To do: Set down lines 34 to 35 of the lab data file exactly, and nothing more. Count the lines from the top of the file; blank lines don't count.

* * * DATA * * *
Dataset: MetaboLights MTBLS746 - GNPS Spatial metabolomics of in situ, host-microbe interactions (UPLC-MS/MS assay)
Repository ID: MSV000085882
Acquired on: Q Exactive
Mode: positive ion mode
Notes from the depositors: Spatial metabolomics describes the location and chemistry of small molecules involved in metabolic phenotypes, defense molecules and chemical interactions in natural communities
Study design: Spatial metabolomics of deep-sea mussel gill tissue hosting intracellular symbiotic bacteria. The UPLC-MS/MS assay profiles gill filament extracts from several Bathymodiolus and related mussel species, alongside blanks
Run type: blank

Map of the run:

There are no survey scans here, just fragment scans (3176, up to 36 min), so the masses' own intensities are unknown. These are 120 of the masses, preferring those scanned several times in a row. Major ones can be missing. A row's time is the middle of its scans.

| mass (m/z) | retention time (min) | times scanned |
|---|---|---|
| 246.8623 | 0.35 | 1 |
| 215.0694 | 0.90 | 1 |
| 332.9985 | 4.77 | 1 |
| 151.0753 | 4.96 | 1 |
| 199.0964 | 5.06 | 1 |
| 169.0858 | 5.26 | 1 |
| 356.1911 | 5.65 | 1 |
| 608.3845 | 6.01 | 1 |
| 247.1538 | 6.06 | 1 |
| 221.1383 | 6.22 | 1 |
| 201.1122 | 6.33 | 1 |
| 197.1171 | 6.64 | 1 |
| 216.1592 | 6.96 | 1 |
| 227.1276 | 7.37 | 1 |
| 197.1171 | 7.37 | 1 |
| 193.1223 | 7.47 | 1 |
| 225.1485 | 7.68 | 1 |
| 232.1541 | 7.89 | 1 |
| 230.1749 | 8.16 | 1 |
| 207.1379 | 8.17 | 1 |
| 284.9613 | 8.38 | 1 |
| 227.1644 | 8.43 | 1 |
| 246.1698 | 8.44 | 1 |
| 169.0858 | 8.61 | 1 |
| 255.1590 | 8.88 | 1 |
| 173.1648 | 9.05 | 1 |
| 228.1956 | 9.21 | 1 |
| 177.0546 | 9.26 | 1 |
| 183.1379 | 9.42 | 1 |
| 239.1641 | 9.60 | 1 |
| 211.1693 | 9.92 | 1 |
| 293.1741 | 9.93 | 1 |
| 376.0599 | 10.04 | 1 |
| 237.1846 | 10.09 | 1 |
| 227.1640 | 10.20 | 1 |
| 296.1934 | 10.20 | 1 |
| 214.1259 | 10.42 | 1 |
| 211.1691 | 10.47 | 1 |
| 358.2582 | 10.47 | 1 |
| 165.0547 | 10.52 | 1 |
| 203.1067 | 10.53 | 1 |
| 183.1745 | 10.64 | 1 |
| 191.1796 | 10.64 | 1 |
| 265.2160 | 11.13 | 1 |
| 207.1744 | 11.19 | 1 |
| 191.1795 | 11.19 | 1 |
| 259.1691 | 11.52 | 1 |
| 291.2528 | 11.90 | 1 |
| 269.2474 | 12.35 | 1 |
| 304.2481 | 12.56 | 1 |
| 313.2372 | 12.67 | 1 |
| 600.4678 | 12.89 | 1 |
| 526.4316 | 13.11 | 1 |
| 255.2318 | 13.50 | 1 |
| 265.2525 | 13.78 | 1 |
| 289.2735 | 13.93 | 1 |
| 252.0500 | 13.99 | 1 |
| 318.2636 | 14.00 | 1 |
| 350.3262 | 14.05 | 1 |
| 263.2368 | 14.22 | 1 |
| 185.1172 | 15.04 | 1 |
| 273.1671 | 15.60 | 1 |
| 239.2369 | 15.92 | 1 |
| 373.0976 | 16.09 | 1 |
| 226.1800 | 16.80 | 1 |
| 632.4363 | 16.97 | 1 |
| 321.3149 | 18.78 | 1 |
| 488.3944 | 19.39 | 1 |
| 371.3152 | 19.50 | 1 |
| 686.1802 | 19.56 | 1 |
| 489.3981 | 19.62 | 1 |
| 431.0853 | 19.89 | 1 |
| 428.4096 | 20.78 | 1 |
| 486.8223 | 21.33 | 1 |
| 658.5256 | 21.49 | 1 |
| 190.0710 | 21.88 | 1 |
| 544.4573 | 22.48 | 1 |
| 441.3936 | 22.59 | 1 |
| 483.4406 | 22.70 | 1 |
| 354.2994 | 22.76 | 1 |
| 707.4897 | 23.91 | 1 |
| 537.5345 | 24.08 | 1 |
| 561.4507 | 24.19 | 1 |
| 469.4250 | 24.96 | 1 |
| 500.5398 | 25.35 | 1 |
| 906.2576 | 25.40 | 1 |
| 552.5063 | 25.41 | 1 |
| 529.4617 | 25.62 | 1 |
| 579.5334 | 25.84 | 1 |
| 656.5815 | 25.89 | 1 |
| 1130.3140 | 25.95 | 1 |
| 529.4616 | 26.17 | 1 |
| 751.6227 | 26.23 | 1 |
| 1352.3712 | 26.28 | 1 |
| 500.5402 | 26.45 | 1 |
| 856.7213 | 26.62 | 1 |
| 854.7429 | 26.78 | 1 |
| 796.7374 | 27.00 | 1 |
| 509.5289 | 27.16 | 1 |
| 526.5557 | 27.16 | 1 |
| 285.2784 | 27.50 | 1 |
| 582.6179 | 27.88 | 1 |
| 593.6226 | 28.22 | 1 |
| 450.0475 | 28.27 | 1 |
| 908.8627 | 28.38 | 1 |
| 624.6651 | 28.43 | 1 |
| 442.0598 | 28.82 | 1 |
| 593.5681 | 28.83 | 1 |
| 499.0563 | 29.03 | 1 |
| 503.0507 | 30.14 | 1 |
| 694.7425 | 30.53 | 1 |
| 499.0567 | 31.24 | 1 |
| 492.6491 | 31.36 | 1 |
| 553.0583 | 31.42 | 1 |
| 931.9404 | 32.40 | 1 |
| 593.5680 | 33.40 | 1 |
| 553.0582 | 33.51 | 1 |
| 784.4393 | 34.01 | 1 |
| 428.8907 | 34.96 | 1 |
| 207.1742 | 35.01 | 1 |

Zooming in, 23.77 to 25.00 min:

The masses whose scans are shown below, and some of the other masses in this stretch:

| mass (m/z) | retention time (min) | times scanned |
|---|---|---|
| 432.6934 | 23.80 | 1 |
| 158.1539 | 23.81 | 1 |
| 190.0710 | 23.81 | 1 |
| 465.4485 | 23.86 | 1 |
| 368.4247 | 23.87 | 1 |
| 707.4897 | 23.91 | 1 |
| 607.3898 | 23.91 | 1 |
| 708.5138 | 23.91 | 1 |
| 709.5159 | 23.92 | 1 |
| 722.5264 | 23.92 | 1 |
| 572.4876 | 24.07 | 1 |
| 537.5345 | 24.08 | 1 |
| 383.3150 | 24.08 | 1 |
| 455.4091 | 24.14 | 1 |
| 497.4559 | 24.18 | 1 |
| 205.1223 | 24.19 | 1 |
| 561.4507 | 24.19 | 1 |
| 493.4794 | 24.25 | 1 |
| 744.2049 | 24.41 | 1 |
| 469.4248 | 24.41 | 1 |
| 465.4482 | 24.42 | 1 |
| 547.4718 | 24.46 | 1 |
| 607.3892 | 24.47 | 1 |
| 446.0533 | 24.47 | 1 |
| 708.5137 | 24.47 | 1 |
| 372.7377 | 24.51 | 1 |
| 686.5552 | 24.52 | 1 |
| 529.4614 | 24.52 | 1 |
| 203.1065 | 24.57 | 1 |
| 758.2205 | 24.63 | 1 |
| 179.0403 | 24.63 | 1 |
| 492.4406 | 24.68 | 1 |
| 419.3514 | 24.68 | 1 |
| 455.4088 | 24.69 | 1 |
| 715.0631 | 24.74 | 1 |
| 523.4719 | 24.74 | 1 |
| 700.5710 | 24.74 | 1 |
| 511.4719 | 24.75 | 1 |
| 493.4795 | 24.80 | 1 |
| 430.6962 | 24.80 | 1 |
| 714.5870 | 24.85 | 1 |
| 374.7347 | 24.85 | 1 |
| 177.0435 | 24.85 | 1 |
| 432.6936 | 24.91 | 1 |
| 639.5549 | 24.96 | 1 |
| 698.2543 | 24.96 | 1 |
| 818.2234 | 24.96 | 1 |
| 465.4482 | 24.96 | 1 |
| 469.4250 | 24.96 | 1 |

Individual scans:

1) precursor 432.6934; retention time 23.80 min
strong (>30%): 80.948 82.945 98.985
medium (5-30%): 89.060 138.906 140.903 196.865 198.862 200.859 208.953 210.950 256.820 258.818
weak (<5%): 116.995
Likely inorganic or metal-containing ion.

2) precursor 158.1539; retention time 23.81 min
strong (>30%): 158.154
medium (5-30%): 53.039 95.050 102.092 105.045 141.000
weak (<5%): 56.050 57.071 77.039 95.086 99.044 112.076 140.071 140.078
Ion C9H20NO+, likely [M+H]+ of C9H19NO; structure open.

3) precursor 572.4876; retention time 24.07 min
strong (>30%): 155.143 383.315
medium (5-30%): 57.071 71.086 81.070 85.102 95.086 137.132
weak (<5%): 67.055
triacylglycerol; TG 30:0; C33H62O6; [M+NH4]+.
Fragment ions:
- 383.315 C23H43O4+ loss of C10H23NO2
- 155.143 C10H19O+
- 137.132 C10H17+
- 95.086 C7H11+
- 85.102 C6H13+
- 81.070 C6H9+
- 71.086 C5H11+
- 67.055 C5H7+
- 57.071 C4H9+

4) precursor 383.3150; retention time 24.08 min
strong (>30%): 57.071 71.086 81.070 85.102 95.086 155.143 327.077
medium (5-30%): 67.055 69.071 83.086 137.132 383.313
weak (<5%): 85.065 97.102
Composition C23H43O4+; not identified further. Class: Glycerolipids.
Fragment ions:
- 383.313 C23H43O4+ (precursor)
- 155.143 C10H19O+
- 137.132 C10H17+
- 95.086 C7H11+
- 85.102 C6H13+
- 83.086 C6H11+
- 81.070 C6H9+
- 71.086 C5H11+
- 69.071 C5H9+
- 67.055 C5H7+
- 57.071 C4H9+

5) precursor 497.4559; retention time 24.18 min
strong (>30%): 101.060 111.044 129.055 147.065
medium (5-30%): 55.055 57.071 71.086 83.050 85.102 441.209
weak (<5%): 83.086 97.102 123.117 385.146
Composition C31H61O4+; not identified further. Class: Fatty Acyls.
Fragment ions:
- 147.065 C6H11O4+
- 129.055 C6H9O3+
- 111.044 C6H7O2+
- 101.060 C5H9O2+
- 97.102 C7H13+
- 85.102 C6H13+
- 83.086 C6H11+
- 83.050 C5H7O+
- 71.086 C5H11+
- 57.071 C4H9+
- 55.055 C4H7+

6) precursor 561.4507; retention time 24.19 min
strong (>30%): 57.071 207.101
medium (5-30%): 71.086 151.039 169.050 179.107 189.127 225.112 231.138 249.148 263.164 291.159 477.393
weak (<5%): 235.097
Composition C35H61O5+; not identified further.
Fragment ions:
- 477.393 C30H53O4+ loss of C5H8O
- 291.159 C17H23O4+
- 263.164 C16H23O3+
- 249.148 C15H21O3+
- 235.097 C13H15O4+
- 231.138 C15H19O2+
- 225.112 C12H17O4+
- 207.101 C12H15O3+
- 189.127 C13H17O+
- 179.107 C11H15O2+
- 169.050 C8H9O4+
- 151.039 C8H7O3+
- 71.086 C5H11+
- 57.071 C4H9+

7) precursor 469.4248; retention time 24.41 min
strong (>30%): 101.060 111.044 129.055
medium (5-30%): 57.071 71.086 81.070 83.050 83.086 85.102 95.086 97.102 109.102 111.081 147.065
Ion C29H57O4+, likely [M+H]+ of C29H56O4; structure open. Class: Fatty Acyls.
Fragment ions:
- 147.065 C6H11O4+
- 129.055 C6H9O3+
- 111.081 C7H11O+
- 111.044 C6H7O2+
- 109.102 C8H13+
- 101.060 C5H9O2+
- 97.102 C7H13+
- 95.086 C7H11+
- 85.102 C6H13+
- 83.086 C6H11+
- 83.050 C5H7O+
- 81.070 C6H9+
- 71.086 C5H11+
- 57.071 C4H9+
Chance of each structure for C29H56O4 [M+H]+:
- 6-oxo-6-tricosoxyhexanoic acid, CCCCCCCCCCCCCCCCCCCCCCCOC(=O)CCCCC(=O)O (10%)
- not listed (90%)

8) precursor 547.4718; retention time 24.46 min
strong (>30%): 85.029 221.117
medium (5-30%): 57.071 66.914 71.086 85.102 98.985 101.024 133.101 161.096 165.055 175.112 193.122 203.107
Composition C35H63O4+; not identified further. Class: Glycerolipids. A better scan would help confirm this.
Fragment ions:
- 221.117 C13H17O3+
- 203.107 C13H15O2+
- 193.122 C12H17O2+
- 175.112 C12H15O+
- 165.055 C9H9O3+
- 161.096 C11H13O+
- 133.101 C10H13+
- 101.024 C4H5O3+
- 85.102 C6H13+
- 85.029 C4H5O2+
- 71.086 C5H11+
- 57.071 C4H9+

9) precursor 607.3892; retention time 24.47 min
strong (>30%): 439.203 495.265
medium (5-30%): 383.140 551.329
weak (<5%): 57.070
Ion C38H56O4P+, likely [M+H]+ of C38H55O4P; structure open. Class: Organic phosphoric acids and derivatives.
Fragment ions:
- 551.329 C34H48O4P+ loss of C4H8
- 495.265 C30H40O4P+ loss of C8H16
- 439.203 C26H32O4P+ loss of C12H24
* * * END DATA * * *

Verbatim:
| 246.1698 | 8.44 | 1 |
| 169.0858 | 8.61 | 1 |